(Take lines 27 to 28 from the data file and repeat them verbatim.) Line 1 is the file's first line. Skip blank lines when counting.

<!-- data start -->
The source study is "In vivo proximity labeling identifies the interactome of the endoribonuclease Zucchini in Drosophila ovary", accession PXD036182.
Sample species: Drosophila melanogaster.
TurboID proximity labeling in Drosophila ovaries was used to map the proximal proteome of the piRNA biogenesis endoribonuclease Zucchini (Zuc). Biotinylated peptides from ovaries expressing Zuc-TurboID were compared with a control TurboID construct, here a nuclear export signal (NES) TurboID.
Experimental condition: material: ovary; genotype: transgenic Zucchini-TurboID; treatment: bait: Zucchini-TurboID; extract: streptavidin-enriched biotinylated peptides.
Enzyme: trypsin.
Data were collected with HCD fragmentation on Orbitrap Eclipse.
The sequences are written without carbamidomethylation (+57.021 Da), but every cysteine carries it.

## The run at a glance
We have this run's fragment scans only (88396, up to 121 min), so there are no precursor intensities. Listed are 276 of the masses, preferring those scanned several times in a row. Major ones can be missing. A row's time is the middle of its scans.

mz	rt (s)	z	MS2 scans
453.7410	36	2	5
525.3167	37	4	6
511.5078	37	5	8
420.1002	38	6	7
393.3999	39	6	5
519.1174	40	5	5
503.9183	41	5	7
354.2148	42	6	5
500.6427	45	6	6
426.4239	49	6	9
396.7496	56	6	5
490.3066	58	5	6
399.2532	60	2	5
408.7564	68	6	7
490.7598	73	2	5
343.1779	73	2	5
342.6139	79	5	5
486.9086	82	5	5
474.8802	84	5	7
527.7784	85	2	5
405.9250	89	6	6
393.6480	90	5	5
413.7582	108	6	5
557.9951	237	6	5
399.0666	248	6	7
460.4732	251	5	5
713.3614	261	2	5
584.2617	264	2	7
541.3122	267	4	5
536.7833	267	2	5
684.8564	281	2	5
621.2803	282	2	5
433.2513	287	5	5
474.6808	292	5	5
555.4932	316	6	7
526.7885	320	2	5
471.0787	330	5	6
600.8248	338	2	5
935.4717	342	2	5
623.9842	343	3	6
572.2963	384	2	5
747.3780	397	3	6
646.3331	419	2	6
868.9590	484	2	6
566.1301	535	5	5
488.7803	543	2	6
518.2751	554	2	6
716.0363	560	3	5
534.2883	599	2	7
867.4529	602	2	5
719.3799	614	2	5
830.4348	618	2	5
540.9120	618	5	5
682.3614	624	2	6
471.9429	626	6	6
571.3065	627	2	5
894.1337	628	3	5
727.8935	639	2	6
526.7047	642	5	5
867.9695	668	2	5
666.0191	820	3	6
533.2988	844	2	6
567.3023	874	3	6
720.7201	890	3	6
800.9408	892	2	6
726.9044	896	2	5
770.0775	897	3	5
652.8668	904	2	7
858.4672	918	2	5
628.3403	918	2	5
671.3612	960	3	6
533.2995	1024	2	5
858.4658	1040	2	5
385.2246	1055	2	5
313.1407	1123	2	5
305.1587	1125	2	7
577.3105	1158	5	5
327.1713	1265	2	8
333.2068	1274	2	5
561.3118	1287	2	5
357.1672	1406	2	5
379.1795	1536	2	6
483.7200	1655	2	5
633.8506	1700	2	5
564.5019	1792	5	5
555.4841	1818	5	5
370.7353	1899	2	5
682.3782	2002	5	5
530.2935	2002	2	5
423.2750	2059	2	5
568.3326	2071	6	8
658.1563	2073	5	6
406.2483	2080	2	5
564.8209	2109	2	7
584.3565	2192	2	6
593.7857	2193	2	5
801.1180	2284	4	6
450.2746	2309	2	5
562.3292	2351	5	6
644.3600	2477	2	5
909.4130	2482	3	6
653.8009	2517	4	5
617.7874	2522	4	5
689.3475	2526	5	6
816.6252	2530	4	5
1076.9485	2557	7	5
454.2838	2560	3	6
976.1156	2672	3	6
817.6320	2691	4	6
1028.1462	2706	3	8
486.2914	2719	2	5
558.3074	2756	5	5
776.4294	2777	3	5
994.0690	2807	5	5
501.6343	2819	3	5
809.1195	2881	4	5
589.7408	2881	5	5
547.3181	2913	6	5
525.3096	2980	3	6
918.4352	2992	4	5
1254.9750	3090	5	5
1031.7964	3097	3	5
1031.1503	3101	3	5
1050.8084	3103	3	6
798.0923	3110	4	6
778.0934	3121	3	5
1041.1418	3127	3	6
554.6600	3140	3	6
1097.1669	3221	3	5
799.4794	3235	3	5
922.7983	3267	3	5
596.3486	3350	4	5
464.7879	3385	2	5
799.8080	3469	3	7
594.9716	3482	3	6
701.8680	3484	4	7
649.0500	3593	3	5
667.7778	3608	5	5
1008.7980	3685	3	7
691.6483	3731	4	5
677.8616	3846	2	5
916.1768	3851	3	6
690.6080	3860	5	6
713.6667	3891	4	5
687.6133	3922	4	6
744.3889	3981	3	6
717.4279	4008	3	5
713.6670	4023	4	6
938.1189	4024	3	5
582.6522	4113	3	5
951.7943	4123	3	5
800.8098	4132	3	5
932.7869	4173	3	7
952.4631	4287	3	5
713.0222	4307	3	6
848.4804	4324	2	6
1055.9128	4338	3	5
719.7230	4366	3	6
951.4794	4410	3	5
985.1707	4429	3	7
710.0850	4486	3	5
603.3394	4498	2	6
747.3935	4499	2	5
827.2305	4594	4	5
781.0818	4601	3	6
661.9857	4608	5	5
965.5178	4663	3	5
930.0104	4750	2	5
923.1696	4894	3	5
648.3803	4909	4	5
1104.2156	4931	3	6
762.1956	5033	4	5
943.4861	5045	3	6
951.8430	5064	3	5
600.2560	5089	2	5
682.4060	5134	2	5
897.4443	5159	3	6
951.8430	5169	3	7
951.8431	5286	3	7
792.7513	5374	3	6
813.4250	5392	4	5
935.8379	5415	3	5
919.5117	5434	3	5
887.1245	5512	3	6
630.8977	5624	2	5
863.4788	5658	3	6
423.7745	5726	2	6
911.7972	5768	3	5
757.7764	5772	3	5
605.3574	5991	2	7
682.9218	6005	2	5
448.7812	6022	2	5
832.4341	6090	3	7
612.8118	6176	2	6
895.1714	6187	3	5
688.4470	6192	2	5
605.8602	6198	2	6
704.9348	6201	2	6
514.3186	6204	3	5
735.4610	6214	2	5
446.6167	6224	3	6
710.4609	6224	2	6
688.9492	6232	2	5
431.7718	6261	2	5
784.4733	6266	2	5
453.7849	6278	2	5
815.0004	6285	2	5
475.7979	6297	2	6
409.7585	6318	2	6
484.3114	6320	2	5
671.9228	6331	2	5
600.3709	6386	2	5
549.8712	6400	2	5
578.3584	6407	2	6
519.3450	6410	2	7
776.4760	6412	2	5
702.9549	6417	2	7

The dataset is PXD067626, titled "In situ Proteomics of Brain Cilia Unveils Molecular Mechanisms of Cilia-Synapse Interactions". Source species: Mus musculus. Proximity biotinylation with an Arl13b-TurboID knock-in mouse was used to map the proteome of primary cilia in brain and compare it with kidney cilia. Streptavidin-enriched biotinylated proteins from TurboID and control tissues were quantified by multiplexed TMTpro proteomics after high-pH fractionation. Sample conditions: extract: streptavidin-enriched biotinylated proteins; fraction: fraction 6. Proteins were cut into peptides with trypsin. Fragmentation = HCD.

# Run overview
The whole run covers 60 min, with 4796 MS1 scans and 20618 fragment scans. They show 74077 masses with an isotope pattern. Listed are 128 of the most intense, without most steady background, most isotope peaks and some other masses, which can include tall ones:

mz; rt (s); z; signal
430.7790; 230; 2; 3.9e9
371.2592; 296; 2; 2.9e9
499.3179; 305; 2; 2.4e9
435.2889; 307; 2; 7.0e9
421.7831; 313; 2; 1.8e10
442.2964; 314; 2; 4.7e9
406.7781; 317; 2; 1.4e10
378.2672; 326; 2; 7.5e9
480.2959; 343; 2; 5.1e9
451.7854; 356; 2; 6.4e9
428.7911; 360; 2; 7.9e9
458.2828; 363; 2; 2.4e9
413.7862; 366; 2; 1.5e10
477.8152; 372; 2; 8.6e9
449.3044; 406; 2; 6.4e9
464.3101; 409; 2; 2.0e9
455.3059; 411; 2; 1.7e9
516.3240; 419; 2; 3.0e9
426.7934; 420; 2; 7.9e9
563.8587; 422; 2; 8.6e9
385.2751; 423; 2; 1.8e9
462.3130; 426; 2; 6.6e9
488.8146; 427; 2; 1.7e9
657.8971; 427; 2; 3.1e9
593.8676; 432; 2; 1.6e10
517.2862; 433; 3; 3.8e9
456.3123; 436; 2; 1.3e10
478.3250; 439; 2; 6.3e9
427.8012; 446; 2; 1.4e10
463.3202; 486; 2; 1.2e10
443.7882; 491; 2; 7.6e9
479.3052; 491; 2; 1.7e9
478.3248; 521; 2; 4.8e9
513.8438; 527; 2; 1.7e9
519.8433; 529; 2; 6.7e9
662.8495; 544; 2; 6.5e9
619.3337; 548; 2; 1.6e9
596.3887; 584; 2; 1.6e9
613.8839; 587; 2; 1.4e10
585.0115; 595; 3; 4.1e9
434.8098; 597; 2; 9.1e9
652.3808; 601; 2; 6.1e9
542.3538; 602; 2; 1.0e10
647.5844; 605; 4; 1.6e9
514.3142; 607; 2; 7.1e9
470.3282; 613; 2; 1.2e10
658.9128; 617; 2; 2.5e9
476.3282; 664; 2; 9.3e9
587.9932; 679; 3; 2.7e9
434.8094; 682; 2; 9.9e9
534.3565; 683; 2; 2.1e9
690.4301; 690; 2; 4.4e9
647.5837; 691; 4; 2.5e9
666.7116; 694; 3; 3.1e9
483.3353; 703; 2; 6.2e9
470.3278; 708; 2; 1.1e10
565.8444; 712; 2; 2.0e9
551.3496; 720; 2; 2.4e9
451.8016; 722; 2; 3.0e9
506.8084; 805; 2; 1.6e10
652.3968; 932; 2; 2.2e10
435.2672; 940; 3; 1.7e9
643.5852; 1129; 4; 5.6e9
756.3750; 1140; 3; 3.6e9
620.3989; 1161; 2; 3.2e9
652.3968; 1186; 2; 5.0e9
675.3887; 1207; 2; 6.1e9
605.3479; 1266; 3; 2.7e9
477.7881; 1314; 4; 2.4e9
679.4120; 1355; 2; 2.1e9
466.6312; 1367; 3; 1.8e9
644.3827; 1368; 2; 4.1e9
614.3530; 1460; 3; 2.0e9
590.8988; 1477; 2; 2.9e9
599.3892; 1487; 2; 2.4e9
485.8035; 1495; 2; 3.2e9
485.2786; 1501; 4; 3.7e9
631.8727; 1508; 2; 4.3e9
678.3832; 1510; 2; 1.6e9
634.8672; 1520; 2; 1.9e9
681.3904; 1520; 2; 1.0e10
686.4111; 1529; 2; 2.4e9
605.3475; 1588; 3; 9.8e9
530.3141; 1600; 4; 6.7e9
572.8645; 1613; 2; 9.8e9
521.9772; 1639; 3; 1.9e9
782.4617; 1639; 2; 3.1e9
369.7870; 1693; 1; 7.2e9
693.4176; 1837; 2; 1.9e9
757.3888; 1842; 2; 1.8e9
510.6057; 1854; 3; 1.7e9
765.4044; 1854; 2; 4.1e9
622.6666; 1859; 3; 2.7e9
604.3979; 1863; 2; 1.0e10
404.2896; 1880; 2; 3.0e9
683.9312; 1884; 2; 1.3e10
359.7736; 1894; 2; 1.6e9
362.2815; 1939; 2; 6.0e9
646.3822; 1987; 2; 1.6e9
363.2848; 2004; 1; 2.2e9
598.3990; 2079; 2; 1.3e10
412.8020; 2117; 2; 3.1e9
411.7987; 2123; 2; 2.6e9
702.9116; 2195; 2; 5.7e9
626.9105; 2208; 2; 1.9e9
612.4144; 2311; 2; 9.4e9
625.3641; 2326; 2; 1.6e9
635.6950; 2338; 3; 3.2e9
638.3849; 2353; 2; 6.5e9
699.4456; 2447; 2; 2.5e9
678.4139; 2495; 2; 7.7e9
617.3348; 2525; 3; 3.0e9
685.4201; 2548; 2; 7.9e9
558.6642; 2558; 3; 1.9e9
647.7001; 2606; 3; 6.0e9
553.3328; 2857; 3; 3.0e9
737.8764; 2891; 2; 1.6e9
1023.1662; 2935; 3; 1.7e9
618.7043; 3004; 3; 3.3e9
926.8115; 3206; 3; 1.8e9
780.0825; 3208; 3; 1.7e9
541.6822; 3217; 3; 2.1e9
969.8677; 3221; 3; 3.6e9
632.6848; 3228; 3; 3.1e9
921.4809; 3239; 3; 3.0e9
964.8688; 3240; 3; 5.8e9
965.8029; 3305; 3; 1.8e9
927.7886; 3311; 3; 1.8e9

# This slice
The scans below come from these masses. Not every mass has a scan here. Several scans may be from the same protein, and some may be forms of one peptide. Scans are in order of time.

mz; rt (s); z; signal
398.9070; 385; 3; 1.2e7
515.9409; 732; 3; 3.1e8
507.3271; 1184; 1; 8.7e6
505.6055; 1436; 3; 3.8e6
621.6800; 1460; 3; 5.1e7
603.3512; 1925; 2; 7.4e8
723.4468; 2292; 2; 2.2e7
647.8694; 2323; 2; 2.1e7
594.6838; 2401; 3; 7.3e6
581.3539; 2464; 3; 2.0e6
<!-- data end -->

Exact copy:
342.6139	79	5	5
486.9086	82	5	5